Altered Measures of Diffusion at the Grey-White Matter Boundary in Autism Spectrum Disorder
Autism spectrum disorder (ASD) is a highly complex neurodevelopmental condition that is accompanied by neuroanatomical differences on the macroscopic and microscopic level (Ecker, 2016). For example, a recent histological investigation suggests that the grey-white matter boundary is less well defined in ASD, potentially due to an abnormal cell patterning at the grey-white matter (GWM) transition zone (Avino & Hutsler, 2010). Consistent with this finding, it has also been shown in vivo that the GWM tissue contrast at the white matter boundary is significantly reduced in ASD, and in many brain regions that have previously been linked to autistic symptoms and traits (Andrews et al., 2017). However, nobody has yet characterized the GWM boundary based on measures of diffusion in ASD.
Thus, we examined differences in fractional anisotropy (FA) and mean diffusivity (MD) at the GWM boundary in ASD individuals relative to controls. Based on previous reports of a reduced tissue contrast, we also expected significant reductions in measures of diffusion.
92 adults with ASD (53 males, 39 females; diagnosed using ADI-R (Lord et al., 1994)), and 92 matched healthy controls (51 males, 41 females) aged 18-52 years were recruited and assessed at the King`s College London, London, and the University of Cambridge. For all 184 participants, high-resolution structural T1-weighted volumetric images and Diffusion Tensor Imaging (DTI) data were acquired. Cortical surface reconstructions were produced using FreeSurfer v6.0 (http://surfer.nmr.mgh.harvard.edu/). FA and MD measures were derived by mapping the diffusion data onto the white matter surface. Parameter estimates for FA and MD were estimated by regression of a general linear model (GLM) at each vertex along the GWM boundary with (1) diagnostic group, gender, and site as categorical fixed-effects, (2) a group-by-gender interaction, and (3) age and full-scale IQ as continuous covariates. Corrections for multiple comparisons were performed using ´random field theory` (RFT)-based cluster analysis using a p<0.05 (2-tailed) cluster-significance threshold.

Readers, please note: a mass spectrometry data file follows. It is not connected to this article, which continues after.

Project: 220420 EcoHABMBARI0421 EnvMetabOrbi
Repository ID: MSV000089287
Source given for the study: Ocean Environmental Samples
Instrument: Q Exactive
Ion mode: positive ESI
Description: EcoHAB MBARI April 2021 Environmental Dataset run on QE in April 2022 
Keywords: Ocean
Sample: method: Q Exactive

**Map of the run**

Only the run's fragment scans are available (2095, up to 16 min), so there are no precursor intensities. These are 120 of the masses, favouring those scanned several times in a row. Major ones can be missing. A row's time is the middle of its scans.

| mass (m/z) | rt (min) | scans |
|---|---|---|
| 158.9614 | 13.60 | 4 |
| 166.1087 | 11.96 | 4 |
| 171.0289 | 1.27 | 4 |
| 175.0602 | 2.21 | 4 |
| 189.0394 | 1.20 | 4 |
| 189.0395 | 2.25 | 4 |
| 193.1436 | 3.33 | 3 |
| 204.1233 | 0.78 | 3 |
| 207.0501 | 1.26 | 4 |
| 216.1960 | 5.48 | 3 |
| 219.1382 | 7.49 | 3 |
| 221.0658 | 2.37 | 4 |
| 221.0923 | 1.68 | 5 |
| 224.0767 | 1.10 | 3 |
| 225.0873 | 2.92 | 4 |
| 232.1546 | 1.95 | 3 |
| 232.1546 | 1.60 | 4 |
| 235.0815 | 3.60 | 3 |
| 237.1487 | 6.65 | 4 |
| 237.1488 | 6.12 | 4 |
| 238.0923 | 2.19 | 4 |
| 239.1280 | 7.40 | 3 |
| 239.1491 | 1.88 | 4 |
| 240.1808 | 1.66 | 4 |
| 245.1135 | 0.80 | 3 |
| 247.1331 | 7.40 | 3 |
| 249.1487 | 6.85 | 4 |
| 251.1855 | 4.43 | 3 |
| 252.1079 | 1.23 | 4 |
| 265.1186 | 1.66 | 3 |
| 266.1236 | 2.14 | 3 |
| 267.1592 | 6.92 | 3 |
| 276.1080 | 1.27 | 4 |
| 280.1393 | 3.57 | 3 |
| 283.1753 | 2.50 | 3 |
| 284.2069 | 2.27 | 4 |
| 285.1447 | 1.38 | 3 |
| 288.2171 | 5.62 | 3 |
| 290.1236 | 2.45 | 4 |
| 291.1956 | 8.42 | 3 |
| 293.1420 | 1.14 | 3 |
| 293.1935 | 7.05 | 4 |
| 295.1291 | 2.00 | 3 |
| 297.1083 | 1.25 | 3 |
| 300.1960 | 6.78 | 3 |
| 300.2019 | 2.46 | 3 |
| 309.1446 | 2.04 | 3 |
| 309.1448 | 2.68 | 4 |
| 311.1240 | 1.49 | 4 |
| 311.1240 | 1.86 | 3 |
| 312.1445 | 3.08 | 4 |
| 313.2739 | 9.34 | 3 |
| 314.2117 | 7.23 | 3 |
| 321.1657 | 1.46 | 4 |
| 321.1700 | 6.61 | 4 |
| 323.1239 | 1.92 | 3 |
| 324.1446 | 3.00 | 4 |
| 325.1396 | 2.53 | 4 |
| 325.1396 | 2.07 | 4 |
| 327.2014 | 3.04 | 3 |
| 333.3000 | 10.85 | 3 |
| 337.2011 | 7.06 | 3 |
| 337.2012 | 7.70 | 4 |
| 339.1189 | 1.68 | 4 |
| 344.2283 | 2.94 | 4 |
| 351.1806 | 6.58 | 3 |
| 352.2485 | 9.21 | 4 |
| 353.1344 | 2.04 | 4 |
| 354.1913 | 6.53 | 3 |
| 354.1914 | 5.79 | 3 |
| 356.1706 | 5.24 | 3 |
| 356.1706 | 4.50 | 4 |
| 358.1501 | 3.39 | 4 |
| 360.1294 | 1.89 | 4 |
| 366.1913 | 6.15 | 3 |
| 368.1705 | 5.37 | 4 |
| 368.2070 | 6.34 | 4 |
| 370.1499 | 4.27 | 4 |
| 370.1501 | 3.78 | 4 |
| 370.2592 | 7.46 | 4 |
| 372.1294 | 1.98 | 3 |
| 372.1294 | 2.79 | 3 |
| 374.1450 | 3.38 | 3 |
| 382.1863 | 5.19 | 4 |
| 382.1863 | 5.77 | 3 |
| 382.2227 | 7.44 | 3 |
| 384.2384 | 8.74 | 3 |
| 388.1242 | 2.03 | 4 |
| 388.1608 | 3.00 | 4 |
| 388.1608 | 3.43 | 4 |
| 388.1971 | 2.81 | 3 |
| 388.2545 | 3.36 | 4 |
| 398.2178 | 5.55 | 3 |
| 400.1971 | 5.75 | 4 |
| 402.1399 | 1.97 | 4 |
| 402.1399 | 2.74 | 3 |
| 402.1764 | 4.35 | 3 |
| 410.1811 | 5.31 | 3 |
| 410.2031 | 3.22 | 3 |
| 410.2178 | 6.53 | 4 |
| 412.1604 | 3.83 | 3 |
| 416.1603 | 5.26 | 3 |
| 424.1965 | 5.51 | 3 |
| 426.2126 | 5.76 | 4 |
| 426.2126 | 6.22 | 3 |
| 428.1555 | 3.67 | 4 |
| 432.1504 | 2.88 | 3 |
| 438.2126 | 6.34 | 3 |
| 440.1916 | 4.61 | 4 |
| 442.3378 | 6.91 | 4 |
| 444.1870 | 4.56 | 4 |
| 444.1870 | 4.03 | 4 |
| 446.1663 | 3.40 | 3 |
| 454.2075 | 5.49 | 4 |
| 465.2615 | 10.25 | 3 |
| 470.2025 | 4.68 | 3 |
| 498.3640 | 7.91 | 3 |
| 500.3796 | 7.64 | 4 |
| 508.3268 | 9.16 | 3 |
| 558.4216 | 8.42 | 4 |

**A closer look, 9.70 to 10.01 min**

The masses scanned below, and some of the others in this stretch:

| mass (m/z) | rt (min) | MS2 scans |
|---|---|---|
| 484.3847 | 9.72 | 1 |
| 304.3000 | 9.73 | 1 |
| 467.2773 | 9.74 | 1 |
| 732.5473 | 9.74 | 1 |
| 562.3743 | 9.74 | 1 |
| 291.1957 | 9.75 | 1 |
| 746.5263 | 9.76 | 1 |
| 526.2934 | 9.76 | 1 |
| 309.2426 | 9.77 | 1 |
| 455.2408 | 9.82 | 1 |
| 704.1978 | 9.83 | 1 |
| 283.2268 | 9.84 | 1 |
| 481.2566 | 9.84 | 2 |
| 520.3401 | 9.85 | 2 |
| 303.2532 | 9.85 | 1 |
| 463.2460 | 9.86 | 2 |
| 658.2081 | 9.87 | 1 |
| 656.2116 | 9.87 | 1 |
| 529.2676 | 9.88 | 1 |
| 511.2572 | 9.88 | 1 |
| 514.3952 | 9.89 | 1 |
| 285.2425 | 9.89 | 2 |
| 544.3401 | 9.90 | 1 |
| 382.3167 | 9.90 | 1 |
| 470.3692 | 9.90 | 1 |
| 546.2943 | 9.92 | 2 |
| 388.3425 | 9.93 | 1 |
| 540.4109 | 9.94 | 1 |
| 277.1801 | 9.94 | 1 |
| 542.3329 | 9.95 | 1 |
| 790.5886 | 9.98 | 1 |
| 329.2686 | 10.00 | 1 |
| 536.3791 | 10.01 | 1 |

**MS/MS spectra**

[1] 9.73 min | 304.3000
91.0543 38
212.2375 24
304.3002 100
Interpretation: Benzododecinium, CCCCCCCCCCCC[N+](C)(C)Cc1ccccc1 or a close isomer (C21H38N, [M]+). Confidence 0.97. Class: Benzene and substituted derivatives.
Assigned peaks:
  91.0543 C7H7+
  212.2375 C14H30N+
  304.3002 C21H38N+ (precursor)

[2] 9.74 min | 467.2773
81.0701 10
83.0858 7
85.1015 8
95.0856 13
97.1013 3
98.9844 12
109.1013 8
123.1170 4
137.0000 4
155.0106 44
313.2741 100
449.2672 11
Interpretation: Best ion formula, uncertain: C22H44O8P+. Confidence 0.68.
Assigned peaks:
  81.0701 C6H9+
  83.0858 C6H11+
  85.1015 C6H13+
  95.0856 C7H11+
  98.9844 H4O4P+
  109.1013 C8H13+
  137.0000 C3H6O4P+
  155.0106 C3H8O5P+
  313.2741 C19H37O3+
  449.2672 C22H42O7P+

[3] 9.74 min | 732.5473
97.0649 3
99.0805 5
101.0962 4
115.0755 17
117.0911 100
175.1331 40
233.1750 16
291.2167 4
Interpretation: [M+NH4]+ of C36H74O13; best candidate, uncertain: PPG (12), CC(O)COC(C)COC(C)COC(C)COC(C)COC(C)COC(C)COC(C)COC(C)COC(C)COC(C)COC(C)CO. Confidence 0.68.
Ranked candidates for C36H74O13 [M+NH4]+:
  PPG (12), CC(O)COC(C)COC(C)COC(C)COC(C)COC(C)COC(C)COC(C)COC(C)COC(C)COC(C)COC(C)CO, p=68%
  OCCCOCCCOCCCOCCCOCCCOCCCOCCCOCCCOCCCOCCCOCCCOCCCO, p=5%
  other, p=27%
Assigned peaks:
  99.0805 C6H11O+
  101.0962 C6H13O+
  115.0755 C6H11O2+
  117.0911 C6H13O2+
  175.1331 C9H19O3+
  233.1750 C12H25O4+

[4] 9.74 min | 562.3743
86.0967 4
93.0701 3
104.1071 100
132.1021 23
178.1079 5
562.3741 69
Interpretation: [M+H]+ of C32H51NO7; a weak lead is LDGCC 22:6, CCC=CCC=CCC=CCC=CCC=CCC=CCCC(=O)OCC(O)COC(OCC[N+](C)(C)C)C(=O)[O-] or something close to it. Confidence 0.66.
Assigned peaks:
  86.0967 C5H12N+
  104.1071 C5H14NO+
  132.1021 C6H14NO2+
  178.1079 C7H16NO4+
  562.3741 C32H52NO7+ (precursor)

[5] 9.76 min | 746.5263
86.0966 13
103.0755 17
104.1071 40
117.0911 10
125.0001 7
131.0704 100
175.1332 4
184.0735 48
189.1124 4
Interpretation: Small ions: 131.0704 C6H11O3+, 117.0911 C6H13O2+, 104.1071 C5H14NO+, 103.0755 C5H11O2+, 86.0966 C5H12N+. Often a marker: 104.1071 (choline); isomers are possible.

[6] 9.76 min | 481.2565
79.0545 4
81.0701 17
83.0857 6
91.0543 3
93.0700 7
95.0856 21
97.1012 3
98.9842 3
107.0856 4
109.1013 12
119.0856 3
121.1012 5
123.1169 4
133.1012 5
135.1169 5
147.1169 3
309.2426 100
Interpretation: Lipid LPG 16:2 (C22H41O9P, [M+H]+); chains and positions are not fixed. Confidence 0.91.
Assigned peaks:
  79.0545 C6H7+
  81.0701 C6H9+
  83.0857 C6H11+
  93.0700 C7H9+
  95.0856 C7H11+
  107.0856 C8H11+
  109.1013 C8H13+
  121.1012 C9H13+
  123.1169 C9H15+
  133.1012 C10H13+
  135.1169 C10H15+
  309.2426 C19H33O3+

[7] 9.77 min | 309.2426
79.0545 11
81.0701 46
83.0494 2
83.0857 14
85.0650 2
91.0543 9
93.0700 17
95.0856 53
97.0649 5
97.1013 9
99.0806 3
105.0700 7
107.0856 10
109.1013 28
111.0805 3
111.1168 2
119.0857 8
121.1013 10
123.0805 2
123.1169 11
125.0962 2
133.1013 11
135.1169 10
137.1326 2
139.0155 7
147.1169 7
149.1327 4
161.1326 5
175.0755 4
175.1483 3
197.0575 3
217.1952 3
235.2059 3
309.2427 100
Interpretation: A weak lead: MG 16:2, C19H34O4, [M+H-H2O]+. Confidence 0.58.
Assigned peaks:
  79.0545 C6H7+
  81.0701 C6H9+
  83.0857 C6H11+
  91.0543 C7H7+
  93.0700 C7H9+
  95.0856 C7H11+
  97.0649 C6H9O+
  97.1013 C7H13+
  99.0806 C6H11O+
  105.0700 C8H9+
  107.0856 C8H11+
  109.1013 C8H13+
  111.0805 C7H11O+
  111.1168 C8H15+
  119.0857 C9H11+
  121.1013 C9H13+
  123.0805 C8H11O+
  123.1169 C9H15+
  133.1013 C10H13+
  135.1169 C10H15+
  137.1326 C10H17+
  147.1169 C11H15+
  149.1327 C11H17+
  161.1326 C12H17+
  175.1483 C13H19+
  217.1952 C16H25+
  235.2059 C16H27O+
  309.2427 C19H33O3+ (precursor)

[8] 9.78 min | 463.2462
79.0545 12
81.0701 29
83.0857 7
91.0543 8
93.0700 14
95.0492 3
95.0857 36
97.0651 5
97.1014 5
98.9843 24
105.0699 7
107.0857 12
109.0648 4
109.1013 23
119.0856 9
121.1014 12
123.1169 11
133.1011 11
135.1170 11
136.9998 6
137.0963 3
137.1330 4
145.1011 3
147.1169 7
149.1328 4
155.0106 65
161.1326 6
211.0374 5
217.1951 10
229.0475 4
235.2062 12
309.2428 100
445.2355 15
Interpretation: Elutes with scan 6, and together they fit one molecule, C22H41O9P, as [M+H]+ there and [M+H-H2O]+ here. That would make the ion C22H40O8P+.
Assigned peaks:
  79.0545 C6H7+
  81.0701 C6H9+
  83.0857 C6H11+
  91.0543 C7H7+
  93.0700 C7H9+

We found that MD was significantly decreased in ASD at the GWM boundary underneath the dorsolateral (DLPFC) and medial orbitofrontal cortices, the cingulate cortex (CC), and in the medial somatosensory cortex (SMA). An increase in MD was observed in the right fusiform gyrus. When examining measures of FA, we observed significant decreases in ASD in the right DLPFC, the fusiform gyrus and entorhinal cortex, and in the right occipital lobe. Measures of FA were significantly increased in ASD in the right medial prefrontal cortex, and the right medial and lateral orbitofrontal cortex. In addition, we also observed significant group-by-gender interactions for both FA and MD in many regions with a significant main effect of group.
Our results confirm that the white matter microstructure at the GWM boundary is atypical in ASD, potentially as a result of an abnormal cell patterning at the GWM transition zone. Thus, neuroanatomical features measured at the GWM boundary might be particularly sensitive for identifying and characterizing ASD. Given the significant group-by-gender interactions, it is however likely, that this aspect of the neuropathology of ASD is modulated by biological sex.